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Talking Daily

Daily stand-ups (or daily scrums) can be a really effective technique to improve communication and collaboration and to quickly eliminate issues.

The team meets daily to answer three questions:

  • What did I do yesterday?
  • What am I going to do today?
  • What is blocking me?

The first two questions can really help with communication and collaboration. By saying what you've done and what you're going to do, you've kept the rest of the team up to speed on what is changing within the environment. You've also given them a chance to help. If what you're working on today is something that they can help with, you're giving them a chance to do so. This might be as simple as them saying: You might want to talk to so and so or let's talk about that after the meeting, I have some ideas. Without the daily stand-up, those opportunities might have been missed.

Another benefit of the second question is that it makes you look at all the things you could do today, to identify which are the most important (the ones you will do) and then to commit to doing them to the team. This daily prioritization / commitment can really help to keep you on track to accomplish your goals for the iteration.

The last question helps to ensure that everyone is aware of blocking issues. Two weeks (or whatever your iteration length is) is not a lot of time. To get everything done within that time frame, blocking issues need to be resolved quickly. By bringing it up in the stand-up, you're giving the rest of the team an opportunity to help you resolve it as quickly as possible.

If multiple teams are involved, you can do a scrum of scrums. This is a meeting (often after the individual team meetings) with representatives from each of the teams where they answer the same three questions. The same benefits apply (potentially even more so) at the cross-team level. How often you meet depends on how much coordination needs to occur between teams. I'd start with daily and reduce the frequency if you feel that daily is too much.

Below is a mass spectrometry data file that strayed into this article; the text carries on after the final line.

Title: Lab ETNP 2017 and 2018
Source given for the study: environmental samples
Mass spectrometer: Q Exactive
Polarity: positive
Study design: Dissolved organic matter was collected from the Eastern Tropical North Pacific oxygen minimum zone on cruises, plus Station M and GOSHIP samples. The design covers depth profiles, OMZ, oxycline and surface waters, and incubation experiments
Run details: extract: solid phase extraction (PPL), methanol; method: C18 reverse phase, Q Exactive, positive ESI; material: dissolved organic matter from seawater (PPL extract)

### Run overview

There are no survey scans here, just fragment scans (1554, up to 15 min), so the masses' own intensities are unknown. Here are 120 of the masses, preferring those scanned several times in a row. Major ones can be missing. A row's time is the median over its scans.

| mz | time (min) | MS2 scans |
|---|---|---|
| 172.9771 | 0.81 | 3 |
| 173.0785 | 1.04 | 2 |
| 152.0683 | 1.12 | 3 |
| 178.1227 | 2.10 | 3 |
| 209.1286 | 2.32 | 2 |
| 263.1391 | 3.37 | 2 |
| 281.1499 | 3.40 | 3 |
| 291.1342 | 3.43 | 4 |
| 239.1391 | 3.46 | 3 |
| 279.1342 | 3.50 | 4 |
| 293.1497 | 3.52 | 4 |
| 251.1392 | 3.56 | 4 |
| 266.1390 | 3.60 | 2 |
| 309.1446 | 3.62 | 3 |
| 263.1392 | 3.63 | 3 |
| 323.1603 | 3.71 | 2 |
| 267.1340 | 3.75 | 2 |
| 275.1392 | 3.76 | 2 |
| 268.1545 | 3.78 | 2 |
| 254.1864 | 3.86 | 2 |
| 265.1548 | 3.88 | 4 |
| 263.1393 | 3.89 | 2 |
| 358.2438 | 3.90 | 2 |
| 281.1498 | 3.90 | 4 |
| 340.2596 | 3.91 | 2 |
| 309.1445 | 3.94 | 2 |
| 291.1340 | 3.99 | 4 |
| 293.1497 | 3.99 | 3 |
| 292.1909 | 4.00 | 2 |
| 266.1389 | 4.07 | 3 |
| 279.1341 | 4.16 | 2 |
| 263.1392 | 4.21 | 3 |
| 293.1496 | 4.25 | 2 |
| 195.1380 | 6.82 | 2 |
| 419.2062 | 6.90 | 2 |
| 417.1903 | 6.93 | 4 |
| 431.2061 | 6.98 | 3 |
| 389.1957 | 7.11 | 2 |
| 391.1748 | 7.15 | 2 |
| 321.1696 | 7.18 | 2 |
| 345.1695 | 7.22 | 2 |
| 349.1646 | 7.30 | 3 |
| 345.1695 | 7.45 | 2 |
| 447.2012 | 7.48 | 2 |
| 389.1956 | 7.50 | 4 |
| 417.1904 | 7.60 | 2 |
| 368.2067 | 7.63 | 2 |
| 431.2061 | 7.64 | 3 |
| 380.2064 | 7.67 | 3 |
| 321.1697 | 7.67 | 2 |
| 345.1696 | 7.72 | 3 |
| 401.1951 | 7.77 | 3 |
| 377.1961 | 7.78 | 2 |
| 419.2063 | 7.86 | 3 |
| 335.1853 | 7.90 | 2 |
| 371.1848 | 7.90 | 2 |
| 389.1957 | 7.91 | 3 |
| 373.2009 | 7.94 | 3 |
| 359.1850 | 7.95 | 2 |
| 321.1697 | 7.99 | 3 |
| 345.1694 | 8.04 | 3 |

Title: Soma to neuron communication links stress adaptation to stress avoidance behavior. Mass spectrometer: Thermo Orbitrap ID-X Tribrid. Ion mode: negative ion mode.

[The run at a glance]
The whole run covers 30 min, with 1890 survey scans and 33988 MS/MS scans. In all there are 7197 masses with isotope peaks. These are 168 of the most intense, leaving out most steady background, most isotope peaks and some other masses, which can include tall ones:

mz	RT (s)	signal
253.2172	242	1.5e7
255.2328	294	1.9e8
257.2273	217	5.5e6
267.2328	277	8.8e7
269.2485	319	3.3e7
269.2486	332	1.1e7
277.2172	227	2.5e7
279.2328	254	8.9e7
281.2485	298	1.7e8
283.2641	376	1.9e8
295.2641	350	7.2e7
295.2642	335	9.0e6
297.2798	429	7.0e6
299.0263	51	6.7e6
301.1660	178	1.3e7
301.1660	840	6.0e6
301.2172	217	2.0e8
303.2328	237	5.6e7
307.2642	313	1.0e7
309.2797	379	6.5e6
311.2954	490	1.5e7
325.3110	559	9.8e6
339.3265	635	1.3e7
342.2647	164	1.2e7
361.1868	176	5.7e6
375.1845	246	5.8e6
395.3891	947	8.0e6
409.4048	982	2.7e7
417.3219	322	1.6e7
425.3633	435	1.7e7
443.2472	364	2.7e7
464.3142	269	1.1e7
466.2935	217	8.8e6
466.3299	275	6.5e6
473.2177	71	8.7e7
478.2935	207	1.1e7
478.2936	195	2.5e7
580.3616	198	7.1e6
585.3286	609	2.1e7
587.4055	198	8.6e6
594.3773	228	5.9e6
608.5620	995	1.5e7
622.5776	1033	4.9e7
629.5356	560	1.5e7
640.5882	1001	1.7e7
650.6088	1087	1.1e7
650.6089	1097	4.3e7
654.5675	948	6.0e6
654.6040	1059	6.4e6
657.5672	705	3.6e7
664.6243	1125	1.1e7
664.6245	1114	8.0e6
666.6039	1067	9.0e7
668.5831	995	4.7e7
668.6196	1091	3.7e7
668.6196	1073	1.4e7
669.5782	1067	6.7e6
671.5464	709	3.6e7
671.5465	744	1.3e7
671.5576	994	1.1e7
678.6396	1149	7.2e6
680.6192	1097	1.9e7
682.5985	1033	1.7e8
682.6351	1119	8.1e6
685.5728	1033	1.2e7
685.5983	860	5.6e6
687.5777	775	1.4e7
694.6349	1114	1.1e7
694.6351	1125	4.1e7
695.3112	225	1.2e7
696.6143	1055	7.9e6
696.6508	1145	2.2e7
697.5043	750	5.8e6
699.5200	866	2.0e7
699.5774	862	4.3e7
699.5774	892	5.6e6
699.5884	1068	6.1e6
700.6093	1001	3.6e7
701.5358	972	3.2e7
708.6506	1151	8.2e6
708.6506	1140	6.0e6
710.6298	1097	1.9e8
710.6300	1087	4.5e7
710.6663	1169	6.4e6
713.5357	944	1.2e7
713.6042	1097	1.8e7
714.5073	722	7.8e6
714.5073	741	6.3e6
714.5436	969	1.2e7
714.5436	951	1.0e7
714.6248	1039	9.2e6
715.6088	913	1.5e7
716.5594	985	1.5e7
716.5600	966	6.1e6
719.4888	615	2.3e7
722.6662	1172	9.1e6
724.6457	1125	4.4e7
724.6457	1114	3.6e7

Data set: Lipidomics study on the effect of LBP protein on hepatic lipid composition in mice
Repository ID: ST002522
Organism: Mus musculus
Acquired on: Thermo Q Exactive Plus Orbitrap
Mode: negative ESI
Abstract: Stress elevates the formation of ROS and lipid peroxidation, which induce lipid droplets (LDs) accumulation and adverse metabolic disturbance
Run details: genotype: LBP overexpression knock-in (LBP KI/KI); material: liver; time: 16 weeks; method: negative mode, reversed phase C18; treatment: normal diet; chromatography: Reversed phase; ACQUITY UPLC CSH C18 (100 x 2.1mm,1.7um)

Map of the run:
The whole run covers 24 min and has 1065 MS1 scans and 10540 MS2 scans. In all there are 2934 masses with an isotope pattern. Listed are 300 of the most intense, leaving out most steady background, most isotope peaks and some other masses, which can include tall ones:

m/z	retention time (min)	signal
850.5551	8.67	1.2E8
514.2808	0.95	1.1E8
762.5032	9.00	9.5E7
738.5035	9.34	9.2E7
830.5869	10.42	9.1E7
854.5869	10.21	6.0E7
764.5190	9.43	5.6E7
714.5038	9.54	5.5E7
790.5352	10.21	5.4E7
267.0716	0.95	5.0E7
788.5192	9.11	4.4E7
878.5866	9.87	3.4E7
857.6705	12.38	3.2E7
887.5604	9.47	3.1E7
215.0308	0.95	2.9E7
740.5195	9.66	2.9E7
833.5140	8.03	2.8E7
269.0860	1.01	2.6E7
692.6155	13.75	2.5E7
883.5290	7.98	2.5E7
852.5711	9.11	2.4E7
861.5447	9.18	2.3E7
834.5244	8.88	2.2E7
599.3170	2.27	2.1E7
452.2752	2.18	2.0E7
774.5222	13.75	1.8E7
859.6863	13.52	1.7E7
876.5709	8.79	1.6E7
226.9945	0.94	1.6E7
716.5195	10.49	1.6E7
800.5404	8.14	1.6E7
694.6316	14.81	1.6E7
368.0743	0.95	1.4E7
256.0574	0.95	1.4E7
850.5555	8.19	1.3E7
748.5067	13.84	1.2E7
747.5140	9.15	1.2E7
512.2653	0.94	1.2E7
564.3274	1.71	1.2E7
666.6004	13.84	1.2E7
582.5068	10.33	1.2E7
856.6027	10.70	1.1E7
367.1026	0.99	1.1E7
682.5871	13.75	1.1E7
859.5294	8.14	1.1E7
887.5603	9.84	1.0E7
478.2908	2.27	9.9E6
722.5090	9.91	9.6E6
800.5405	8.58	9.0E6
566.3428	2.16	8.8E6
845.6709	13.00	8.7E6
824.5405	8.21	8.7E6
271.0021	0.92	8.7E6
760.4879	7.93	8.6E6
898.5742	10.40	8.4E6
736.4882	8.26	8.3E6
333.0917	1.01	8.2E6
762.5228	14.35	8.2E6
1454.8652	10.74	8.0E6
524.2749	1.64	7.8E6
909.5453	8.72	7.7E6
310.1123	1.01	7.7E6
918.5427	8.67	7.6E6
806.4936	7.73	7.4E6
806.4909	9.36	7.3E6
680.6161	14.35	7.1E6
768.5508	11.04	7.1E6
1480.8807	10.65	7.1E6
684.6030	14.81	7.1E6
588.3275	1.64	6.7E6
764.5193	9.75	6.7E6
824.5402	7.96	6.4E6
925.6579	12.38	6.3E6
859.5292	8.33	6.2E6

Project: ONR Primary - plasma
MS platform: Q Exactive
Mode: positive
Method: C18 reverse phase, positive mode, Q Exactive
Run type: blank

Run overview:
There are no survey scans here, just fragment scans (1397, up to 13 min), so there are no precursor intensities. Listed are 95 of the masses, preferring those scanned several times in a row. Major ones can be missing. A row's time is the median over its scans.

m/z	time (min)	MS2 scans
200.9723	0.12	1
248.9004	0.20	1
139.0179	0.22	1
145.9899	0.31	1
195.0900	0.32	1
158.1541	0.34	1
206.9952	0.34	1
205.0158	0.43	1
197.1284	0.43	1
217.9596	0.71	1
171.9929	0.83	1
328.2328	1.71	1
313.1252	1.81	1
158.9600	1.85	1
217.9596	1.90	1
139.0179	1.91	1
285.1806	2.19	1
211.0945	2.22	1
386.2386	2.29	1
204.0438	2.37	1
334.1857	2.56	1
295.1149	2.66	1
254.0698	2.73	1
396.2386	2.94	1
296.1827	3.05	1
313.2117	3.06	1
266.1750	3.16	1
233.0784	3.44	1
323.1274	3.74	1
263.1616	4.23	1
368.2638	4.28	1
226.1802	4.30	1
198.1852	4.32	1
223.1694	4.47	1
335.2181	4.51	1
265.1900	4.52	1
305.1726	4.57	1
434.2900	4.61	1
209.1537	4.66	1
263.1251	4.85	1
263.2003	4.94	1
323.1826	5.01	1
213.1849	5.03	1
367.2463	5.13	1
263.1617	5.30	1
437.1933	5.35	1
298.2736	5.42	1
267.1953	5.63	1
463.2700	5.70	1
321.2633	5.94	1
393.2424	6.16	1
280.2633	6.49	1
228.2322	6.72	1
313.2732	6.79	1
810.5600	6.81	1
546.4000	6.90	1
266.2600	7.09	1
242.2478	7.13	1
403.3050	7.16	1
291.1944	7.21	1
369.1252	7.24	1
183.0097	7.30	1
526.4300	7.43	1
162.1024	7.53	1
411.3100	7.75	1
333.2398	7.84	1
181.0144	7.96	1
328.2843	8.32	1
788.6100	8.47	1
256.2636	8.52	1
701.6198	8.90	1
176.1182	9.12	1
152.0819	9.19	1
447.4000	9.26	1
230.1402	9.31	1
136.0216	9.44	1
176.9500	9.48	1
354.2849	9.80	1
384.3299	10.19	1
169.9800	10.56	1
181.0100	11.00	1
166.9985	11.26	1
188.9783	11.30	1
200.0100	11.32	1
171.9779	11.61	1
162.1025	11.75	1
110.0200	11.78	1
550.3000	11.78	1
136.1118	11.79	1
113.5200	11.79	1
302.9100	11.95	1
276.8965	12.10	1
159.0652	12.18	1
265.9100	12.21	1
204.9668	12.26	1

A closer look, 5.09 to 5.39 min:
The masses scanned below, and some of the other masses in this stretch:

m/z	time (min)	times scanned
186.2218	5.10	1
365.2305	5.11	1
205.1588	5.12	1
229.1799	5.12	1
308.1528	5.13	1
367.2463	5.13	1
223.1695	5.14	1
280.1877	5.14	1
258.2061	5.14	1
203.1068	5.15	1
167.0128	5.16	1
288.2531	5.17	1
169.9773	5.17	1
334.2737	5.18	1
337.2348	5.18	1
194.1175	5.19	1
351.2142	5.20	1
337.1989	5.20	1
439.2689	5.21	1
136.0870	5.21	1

You'll sometimes hear about pigs and chickens when it comes to stand-ups. When it comes to breakfast, pigs are committed (they give themselves up for the breakfast); chickens aren't (they can have more eggs). Daily stand-ups should focus on the pigs (the team members); chickens (visitors or those external to the team) can listen, but shouldn't interrupt the flow.

Effective daily stand-ups are short and to the point. The reason they're often called stand-ups is that many people stand throughout the meeting to encourage brevity (I like to sit with my feet propped up, but that's a personal preference). Stand-ups should be 5, 10 maybe 15 minutes. Longer than that and you're going to lose effectiveness (remember you're taking the whole team's time on a daily basis). Over time, people learn what things are valuable for others to hear and what things aren't. Keep it to the point and spawn off other meetings as necessary for more in depth discussion.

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